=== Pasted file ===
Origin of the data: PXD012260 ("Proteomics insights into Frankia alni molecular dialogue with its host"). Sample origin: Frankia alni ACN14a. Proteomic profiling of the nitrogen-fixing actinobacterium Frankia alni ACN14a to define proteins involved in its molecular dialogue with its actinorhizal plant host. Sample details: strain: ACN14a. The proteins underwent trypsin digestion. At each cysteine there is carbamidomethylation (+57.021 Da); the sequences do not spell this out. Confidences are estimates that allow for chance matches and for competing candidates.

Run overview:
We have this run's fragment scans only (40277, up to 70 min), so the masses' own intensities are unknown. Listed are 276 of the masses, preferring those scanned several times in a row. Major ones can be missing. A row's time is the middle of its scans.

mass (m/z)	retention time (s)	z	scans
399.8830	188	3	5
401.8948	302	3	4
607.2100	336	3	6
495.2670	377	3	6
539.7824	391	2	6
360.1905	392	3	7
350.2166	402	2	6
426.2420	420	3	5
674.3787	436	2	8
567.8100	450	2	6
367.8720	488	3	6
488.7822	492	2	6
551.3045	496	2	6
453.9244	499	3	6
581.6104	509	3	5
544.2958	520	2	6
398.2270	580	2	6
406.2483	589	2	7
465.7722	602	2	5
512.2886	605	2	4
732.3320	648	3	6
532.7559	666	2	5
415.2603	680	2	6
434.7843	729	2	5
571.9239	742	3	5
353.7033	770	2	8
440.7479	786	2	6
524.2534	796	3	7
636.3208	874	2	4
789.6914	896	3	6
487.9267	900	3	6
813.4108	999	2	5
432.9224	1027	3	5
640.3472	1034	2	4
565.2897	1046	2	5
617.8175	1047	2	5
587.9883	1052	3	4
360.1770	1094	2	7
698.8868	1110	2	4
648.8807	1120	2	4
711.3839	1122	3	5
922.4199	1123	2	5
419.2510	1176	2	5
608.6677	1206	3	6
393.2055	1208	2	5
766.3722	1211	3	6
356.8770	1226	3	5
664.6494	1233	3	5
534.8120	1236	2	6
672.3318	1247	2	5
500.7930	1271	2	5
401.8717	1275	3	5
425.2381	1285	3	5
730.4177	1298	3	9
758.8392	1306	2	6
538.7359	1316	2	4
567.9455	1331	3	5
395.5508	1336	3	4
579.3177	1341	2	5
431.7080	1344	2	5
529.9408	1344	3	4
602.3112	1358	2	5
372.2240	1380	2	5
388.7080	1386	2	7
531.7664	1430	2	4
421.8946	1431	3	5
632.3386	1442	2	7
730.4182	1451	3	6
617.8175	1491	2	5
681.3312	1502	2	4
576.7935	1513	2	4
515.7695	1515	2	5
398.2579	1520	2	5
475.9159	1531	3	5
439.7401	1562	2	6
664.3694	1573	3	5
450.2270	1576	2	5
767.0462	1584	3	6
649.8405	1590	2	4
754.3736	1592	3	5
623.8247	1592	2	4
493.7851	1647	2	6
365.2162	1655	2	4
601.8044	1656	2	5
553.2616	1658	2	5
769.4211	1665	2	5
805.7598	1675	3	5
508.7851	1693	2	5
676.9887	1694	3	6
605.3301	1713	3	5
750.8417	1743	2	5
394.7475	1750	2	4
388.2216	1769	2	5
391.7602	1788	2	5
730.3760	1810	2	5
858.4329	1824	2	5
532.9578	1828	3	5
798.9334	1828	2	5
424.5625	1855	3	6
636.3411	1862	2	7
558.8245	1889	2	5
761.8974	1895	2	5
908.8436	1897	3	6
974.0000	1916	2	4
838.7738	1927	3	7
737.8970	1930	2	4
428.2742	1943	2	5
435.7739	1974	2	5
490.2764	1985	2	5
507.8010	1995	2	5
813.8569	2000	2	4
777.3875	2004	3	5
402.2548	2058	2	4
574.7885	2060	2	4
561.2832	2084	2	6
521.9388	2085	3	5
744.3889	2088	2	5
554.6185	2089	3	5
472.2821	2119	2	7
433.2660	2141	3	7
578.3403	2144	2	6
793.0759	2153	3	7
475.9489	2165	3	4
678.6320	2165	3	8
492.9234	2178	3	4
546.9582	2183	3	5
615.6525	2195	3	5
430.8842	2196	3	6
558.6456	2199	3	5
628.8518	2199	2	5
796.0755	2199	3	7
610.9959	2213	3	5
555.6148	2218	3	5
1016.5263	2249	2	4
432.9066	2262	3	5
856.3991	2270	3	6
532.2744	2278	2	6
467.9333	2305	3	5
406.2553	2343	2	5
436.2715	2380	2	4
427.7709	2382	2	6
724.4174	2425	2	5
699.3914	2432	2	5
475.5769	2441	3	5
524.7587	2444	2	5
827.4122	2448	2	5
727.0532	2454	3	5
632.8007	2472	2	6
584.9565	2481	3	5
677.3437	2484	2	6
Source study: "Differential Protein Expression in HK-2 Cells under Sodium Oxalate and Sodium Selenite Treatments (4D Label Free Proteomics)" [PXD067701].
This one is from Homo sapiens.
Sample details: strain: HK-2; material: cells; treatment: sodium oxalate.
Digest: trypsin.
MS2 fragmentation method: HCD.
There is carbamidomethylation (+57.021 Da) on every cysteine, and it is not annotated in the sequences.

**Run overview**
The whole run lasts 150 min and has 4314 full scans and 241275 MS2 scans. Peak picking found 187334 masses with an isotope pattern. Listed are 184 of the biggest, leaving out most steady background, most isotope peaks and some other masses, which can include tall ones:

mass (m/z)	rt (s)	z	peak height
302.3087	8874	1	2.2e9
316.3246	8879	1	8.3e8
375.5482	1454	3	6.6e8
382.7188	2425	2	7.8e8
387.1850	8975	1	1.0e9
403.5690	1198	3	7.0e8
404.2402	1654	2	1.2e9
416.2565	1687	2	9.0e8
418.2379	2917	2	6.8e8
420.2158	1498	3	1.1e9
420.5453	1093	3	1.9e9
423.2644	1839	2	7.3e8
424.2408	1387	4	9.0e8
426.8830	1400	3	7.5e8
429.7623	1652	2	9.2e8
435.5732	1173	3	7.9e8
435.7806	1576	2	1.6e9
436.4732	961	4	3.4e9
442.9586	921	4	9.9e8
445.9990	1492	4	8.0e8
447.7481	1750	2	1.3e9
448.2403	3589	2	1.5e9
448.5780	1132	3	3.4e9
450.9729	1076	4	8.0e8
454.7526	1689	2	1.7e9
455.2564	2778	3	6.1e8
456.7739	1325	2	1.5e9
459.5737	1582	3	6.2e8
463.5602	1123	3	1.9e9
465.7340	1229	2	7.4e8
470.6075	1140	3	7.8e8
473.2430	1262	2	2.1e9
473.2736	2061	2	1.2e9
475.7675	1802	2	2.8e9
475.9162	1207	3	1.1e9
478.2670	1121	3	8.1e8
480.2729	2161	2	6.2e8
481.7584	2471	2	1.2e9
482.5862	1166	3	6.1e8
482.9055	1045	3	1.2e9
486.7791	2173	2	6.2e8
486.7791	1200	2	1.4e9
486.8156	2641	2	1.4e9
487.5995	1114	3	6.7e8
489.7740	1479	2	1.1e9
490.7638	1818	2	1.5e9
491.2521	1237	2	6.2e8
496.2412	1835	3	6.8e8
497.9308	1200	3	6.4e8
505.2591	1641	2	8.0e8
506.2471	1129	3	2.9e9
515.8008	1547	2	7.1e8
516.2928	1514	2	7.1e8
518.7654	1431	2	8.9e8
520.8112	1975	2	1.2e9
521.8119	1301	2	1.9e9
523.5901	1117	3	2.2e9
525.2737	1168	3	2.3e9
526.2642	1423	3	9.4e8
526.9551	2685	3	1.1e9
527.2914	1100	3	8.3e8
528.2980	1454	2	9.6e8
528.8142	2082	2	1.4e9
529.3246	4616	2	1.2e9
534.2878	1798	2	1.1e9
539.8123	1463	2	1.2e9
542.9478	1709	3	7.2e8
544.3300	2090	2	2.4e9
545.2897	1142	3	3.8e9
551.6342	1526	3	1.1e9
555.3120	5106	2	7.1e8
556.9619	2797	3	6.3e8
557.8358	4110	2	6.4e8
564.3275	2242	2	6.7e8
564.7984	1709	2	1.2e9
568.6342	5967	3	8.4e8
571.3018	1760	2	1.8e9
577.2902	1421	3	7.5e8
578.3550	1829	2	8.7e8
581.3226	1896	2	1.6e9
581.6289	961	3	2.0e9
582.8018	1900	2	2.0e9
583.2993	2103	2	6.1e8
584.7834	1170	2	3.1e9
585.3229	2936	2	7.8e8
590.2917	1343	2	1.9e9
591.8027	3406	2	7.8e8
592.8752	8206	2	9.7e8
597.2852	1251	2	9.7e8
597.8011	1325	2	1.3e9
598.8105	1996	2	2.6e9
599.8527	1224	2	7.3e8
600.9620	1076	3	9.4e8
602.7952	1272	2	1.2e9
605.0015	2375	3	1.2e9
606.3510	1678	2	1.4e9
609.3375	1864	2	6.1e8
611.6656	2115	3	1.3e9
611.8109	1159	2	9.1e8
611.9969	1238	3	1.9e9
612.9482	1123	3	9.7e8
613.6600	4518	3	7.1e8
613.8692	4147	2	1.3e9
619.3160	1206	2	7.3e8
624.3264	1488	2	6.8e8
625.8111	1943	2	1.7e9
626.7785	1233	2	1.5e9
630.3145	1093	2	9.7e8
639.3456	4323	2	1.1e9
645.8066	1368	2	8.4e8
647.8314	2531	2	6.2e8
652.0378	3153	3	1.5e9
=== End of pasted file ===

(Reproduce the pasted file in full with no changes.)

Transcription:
Origin of the data: PXD012260 ("Proteomics insights into Frankia alni molecular dialogue with its host"). Sample origin: Frankia alni ACN14a. Proteomic profiling of the nitrogen-fixing actinobacterium Frankia alni ACN14a to define proteins involved in its molecular dialogue with its actinorhizal plant host. Sample details: strain: ACN14a. The proteins underwent trypsin digestion. At each cysteine there is carbamidomethylation (+57.021 Da); the sequences do not spell this out. Confidences are estimates that allow for chance matches and for competing candidates.

Run overview:
We have this run's fragment scans only (40277, up to 70 min), so the masses' own intensities are unknown. Listed are 276 of the masses, preferring those scanned several times in a row. Major ones can be missing. A row's time is the middle of its scans.

mass (m/z)	retention time (s)	z	scans
399.8830	188	3	5
401.8948	302	3	4
607.2100	336	3	6
495.2670	377	3	6
539.7824	391	2	6
360.1905	392	3	7
350.2166	402	2	6
426.2420	420	3	5
674.3787	436	2	8
567.8100	450	2	6
367.8720	488	3	6
488.7822	492	2	6
551.3045	496	2	6
453.9244	499	3	6
581.6104	509	3	5
544.2958	520	2	6
398.2270	580	2	6
406.2483	589	2	7
465.7722	602	2	5
512.2886	605	2	4
732.3320	648	3	6
532.7559	666	2	5
415.2603	680	2	6
434.7843	729	2	5
571.9239	742	3	5
353.7033	770	2	8
440.7479	786	2	6
524.2534	796	3	7
636.3208	874	2	4
789.6914	896	3	6
487.9267	900	3	6
813.4108	999	2	5
432.9224	1027	3	5
640.3472	1034	2	4
565.2897	1046	2	5
617.8175	1047	2	5
587.9883	1052	3	4
360.1770	1094	2	7
698.8868	1110	2	4
648.8807	1120	2	4
711.3839	1122	3	5
922.4199	1123	2	5
419.2510	1176	2	5
608.6677	1206	3	6
393.2055	1208	2	5
766.3722	1211	3	6
356.8770	1226	3	5
664.6494	1233	3	5
534.8120	1236	2	6
672.3318	1247	2	5
500.7930	1271	2	5
401.8717	1275	3	5
425.2381	1285	3	5
730.4177	1298	3	9
758.8392	1306	2	6
538.7359	1316	2	4
567.9455	1331	3	5
395.5508	1336	3	4
579.3177	1341	2	5
431.7080	1344	2	5
529.9408	1344	3	4
602.3112	1358	2	5
372.2240	1380	2	5
388.7080	1386	2	7
531.7664	1430	2	4
421.8946	1431	3	5
632.3386	1442	2	7
730.4182	1451	3	6
617.8175	1491	2	5
681.3312	1502	2	4
576.7935	1513	2	4
515.7695	1515	2	5
398.2579	1520	2	5
475.9159	1531	3	5
439.7401	1562	2	6
664.3694	1573	3	5
450.2270	1576	2	5
767.0462	1584	3	6
649.8405	1590	2	4
754.3736	1592	3	5
623.8247	1592	2	4
493.7851	1647	2	6
365.2162	1655	2	4
601.8044	1656	2	5
553.2616	1658	2	5
769.4211	1665	2	5
805.7598	1675	3	5
508.7851	1693	2	5
676.9887	1694	3	6
605.3301	1713	3	5
750.8417	1743	2	5
394.7475	1750	2	4
388.2216	1769	2	5
391.7602	1788	2	5
730.3760	1810	2	5
858.4329	1824	2	5
532.9578	1828	3	5
798.9334	1828	2	5
424.5625	1855	3	6
636.3411	1862	2	7
558.8245	1889	2	5
761.8974	1895	2	5
908.8436	1897	3	6
974.0000	1916	2	4
838.7738	1927	3	7
737.8970	1930	2	4
428.2742	1943	2	5
435.7739	1974	2	5
490.2764	1985	2	5
507.8010	1995	2	5
813.8569	2000	2	4
777.3875	2004	3	5
402.2548	2058	2	4
574.7885	2060	2	4
561.2832	2084	2	6
521.9388	2085	3	5
744.3889	2088	2	5
554.6185	2089	3	5
472.2821	2119	2	7
433.2660	2141	3	7
578.3403	2144	2	6
793.0759	2153	3	7
475.9489	2165	3	4
678.6320	2165	3	8
492.9234	2178	3	4
546.9582	2183	3	5
615.6525	2195	3	5
430.8842	2196	3	6
558.6456	2199	3	5
628.8518	2199	2	5
796.0755	2199	3	7
610.9959	2213	3	5
555.6148	2218	3	5
1016.5263	2249	2	4
432.9066	2262	3	5
856.3991	2270	3	6
532.2744	2278	2	6
467.9333	2305	3	5
406.2553	2343	2	5
436.2715	2380	2	4
427.7709	2382	2	6
724.4174	2425	2	5
699.3914	2432	2	5
475.5769	2441	3	5
524.7587	2444	2	5
827.4122	2448	2	5
727.0532	2454	3	5
632.8007	2472	2	6
584.9565	2481	3	5
677.3437	2484	2	6
Source study: "Differential Protein Expression in HK-2 Cells under Sodium Oxalate and Sodium Selenite Treatments (4D Label Free Proteomics)" [PXD067701].
This one is from Homo sapiens.
Sample details: strain: HK-2; material: cells; treatment: sodium oxalate.
Digest: trypsin.
MS2 fragmentation method: HCD.
There is carbamidomethylation (+57.021 Da) on every cysteine, and it is not annotated in the sequences.

**Run overview**
The whole run lasts 150 min and has 4314 full scans and 241275 MS2 scans. Peak picking found 187334 masses with an isotope pattern. Listed are 184 of the biggest, leaving out most steady background, most isotope peaks and some other masses, which can include tall ones:

mass (m/z)	rt (s)	z	peak height
302.3087	8874	1	2.2e9
316.3246	8879	1	8.3e8
375.5482	1454	3	6.6e8
382.7188	2425	2	7.8e8
387.1850	8975	1	1.0e9
403.5690	1198	3	7.0e8
404.2402	1654	2	1.2e9
416.2565	1687	2	9.0e8
418.2379	2917	2	6.8e8
420.2158	1498	3	1.1e9
420.5453	1093	3	1.9e9
423.2644	1839	2	7.3e8
424.2408	1387	4	9.0e8
426.8830	1400	3	7.5e8
429.7623	1652	2	9.2e8
435.5732	1173	3	7.9e8
435.7806	1576	2	1.6e9
436.4732	961	4	3.4e9
442.9586	921	4	9.9e8
445.9990	1492	4	8.0e8
447.7481	1750	2	1.3e9
448.2403	3589	2	1.5e9
448.5780	1132	3	3.4e9
450.9729	1076	4	8.0e8
454.7526	1689	2	1.7e9
455.2564	2778	3	6.1e8
456.7739	1325	2	1.5e9
459.5737	1582	3	6.2e8
463.5602	1123	3	1.9e9
465.7340	1229	2	7.4e8
470.6075	1140	3	7.8e8
473.2430	1262	2	2.1e9
473.2736	2061	2	1.2e9
475.7675	1802	2	2.8e9
475.9162	1207	3	1.1e9
478.2670	1121	3	8.1e8
480.2729	2161	2	6.2e8
481.7584	2471	2	1.2e9
482.5862	1166	3	6.1e8
482.9055	1045	3	1.2e9
486.7791	2173	2	6.2e8
486.7791	1200	2	1.4e9
486.8156	2641	2	1.4e9
487.5995	1114	3	6.7e8
489.7740	1479	2	1.1e9
490.7638	1818	2	1.5e9
491.2521	1237	2	6.2e8
496.2412	1835	3	6.8e8
497.9308	1200	3	6.4e8
505.2591	1641	2	8.0e8
506.2471	1129	3	2.9e9
515.8008	1547	2	7.1e8
516.2928	1514	2	7.1e8
518.7654	1431	2	8.9e8
520.8112	1975	2	1.2e9
521.8119	1301	2	1.9e9
523.5901	1117	3	2.2e9
525.2737	1168	3	2.3e9
526.2642	1423	3	9.4e8
526.9551	2685	3	1.1e9
527.2914	1100	3	8.3e8
528.2980	1454	2	9.6e8
528.8142	2082	2	1.4e9
529.3246	4616	2	1.2e9
534.2878	1798	2	1.1e9
539.8123	1463	2	1.2e9
542.9478	1709	3	7.2e8
544.3300	2090	2	2.4e9
545.2897	1142	3	3.8e9
551.6342	1526	3	1.1e9
555.3120	5106	2	7.1e8
556.9619	2797	3	6.3e8
557.8358	4110	2	6.4e8
564.3275	2242	2	6.7e8
564.7984	1709	2	1.2e9
568.6342	5967	3	8.4e8
571.3018	1760	2	1.8e9
577.2902	1421	3	7.5e8
578.3550	1829	2	8.7e8
581.3226	1896	2	1.6e9
581.6289	961	3	2.0e9
582.8018	1900	2	2.0e9
583.2993	2103	2	6.1e8
584.7834	1170	2	3.1e9
585.3229	2936	2	7.8e8
590.2917	1343	2	1.9e9
591.8027	3406	2	7.8e8
592.8752	8206	2	9.7e8
597.2852	1251	2	9.7e8
597.8011	1325	2	1.3e9
598.8105	1996	2	2.6e9
599.8527	1224	2	7.3e8
600.9620	1076	3	9.4e8
602.7952	1272	2	1.2e9
605.0015	2375	3	1.2e9
606.3510	1678	2	1.4e9
609.3375	1864	2	6.1e8
611.6656	2115	3	1.3e9
611.8109	1159	2	9.1e8
611.9969	1238	3	1.9e9
612.9482	1123	3	9.7e8
613.6600	4518	3	7.1e8
613.8692	4147	2	1.3e9
619.3160	1206	2	7.3e8
624.3264	1488	2	6.8e8
625.8111	1943	2	1.7e9
626.7785	1233	2	1.5e9
630.3145	1093	2	9.7e8
639.3456	4323	2	1.1e9
645.8066	1368	2	8.4e8
647.8314	2531	2	6.2e8
652.0378	3153	3	1.5e9